Author Archives: Huenemann

About Huenemann

Curious about the ways humans use their minds and hearts to distract themselves from the meaninglessness of life.

Dansplaining

(Some reflections on Dennett’s From Bacteria to Bach and Back.) Daniel Dennett loves to explain. In route to explain one thing, he’ll explain three intermediate things, taking time out to explore four or five tangential things. We might call this … Continue reading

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The ban on navel contemplation

I have been busy re-reading Sloterdijk’s Spheres trilogy, working up to a longer reflection on it, but in the meanwhile thought I’d offer up this passages from Bubbles (Spheres I): The navel is located on the human’s front like a … Continue reading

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Robots and responsibility

[Another excerpt from Reality (a primer)] What worries many people about being told that the mind isn’t distinct from the body is what that might mean for human freedom and responsibility. If I create a robot that comes over and … Continue reading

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Knowledge, that human practice

Ordinarily, we think knowledge is having in one’s head some kind of story or an explanation that matches how Things Really Are. This ordinary conception has at least two problems. First, it assumes that there is a way Things Really … Continue reading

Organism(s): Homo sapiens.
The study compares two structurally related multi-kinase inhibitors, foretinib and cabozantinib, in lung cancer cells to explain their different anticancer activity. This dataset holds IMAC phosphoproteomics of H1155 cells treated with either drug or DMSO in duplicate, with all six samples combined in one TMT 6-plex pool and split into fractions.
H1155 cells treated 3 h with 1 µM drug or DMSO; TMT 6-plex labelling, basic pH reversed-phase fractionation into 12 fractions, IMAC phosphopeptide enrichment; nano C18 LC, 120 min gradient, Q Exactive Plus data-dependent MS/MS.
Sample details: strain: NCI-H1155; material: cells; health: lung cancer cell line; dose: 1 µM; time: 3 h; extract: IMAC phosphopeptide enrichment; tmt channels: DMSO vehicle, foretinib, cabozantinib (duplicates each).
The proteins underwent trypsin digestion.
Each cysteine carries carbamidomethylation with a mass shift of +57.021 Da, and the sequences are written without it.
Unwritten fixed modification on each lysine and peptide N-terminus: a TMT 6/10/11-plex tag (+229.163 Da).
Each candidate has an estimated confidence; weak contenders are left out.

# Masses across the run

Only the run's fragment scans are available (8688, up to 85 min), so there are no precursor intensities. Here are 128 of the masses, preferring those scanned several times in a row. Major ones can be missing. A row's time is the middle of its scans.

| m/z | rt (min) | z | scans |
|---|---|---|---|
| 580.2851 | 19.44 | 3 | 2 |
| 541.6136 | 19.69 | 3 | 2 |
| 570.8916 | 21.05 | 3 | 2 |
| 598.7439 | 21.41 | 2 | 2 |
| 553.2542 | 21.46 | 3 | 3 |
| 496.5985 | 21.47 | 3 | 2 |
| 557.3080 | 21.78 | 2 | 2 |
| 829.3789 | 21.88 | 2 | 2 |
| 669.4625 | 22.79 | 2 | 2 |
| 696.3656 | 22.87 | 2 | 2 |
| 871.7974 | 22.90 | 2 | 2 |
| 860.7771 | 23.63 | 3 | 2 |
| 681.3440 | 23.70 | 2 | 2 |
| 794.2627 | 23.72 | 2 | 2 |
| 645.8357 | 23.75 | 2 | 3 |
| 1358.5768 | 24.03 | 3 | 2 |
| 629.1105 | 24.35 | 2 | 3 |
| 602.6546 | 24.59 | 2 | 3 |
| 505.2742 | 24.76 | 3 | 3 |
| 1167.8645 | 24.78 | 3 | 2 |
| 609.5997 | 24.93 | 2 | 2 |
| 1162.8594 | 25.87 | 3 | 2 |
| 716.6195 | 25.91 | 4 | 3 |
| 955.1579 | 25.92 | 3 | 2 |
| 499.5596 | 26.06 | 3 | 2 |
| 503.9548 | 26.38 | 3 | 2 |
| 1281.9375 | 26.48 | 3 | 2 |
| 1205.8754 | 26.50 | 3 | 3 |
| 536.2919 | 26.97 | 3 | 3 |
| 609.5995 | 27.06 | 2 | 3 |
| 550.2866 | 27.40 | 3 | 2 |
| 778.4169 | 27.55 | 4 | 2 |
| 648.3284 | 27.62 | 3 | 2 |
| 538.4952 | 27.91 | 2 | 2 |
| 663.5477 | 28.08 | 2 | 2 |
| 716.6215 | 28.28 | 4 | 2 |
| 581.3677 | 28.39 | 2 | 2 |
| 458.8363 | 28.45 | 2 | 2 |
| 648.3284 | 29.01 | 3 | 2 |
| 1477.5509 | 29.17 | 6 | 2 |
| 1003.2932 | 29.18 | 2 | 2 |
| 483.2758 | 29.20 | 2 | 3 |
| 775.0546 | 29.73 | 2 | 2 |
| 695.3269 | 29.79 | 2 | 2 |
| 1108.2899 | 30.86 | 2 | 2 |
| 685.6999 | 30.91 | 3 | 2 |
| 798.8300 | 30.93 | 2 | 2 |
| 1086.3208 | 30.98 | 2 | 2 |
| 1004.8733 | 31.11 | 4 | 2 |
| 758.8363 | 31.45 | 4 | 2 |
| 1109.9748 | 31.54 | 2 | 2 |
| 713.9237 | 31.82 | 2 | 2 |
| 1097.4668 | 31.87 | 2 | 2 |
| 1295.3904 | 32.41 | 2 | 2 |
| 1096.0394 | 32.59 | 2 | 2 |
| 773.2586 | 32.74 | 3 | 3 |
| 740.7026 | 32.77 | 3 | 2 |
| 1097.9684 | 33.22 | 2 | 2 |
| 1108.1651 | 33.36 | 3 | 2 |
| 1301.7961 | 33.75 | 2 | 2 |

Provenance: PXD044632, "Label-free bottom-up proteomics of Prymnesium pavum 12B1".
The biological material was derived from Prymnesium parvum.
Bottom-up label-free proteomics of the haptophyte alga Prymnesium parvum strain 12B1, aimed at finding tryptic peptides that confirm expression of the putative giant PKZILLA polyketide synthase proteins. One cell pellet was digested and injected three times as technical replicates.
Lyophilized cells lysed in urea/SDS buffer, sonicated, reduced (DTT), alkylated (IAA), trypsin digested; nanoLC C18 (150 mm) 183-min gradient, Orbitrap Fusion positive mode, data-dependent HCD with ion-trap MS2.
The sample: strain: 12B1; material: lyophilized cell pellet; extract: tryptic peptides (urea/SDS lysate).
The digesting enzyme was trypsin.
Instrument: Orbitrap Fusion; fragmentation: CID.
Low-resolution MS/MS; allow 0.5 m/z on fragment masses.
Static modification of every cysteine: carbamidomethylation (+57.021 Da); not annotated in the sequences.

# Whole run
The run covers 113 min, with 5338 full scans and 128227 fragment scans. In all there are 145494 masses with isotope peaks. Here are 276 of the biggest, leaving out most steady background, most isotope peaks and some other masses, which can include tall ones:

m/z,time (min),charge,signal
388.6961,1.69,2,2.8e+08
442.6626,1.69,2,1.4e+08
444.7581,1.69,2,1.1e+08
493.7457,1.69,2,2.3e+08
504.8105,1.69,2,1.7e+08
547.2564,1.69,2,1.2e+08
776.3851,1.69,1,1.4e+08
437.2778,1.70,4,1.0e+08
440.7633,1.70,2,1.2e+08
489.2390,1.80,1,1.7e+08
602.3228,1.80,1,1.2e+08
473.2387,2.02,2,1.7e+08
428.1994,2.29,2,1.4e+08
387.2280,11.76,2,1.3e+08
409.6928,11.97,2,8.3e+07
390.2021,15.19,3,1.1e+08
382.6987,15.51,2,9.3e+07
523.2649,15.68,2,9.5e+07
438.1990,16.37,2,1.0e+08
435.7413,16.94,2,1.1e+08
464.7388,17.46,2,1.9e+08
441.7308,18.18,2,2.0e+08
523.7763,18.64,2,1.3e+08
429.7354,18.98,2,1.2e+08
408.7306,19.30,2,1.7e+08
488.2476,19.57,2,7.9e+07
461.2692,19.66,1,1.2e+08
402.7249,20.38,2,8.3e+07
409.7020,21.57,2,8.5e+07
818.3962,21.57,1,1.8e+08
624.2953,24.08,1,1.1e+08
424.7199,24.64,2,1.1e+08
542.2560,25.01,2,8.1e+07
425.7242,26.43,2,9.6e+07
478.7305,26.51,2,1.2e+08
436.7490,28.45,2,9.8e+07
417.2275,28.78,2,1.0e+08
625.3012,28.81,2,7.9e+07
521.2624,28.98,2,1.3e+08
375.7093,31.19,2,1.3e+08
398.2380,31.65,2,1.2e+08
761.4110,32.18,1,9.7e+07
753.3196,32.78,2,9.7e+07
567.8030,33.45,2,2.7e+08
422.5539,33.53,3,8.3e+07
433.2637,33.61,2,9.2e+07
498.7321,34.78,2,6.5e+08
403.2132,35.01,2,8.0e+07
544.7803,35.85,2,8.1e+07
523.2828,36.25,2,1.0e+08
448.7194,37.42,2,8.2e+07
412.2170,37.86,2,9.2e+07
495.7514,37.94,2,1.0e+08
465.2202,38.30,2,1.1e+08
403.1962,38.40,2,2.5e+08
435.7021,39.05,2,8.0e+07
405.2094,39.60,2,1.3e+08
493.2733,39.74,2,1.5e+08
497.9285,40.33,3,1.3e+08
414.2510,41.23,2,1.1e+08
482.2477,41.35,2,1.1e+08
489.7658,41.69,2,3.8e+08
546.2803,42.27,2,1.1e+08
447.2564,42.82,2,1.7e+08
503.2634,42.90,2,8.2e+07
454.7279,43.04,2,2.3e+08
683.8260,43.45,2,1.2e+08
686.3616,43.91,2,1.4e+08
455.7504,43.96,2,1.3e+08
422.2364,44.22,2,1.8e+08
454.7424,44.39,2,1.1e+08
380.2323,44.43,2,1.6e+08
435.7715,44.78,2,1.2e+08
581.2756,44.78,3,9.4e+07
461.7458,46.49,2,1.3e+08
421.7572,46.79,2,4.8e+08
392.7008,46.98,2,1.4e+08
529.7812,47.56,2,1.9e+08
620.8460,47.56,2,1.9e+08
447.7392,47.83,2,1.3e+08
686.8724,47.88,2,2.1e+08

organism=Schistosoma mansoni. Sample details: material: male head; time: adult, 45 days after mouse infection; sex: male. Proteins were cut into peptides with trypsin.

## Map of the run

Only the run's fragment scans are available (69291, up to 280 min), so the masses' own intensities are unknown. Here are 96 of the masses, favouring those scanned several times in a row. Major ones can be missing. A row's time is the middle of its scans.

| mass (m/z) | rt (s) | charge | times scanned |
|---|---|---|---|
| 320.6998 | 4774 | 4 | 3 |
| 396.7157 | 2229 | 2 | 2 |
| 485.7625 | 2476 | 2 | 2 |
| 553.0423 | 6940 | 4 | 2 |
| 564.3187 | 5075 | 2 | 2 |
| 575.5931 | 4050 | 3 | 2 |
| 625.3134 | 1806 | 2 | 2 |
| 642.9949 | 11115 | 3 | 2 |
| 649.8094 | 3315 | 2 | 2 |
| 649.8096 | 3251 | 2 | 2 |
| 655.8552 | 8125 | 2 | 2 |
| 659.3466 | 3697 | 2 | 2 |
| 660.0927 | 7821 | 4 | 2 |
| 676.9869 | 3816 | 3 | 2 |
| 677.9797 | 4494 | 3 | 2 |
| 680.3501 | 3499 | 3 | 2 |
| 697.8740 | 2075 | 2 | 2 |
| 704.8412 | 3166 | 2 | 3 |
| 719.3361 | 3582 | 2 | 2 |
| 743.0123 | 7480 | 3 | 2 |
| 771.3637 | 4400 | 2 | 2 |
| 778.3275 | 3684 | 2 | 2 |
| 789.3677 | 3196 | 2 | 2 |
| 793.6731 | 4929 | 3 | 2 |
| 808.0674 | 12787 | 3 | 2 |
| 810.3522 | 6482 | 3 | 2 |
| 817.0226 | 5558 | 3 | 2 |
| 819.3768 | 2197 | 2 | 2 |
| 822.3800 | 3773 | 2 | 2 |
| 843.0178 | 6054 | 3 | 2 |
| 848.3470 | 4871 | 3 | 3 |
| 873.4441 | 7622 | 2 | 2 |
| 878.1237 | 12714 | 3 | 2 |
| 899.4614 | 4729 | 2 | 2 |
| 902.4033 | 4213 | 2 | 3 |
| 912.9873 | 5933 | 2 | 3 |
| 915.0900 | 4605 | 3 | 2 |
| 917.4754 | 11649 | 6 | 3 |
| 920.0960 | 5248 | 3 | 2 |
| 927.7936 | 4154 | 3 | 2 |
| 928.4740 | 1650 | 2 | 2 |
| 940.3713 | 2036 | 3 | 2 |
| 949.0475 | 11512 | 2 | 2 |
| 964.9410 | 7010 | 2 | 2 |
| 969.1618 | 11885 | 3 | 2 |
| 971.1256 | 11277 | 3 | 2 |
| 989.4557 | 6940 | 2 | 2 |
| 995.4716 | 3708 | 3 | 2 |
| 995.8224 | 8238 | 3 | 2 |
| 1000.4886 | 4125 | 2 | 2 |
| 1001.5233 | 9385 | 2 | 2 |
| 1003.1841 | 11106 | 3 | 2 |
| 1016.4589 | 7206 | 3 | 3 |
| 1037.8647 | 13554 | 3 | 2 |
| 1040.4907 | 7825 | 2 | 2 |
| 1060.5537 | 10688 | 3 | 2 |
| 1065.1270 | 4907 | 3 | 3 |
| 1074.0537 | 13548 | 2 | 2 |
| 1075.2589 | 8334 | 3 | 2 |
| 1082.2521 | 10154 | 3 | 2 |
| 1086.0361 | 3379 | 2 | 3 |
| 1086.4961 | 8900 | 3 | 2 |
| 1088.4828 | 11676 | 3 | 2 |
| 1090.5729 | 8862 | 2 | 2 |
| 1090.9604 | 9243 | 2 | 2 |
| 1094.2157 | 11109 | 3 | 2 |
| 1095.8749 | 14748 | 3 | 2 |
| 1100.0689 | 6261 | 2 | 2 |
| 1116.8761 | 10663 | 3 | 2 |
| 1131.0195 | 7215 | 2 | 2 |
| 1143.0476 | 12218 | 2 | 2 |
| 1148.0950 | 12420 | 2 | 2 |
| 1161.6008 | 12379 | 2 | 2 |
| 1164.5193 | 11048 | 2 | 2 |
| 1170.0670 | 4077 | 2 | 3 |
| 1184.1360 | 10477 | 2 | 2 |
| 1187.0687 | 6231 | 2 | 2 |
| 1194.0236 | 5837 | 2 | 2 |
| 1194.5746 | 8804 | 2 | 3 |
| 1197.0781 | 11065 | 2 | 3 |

Posted in Historical episodes, Items of the academy / learning, Meanings of life / death / social & moral stuff | 13 Comments

On teaching mediocre books

It’s been a few years now since I realized an obvious truth. The great majority of my students, and even the majority of the philosophy majors I teach, are not going to graduate school in philosophy. This is as it … Continue reading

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Demons and Descartes

(Reading The Possession at Loudun, by Michel de Certeau, translated by Michael B. Smith) Over the years 1632-38, in the French town of Loudun, 17 nuns and 10 secular women were examined and treated for being under the sway of … Continue reading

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Meet the idealists

[excerpt from World as Idea] We have already met one idealist – Kant, who claimed that by the point at which we are conscious of experience, it has been shaped into a certain order in just the way a lecturer … Continue reading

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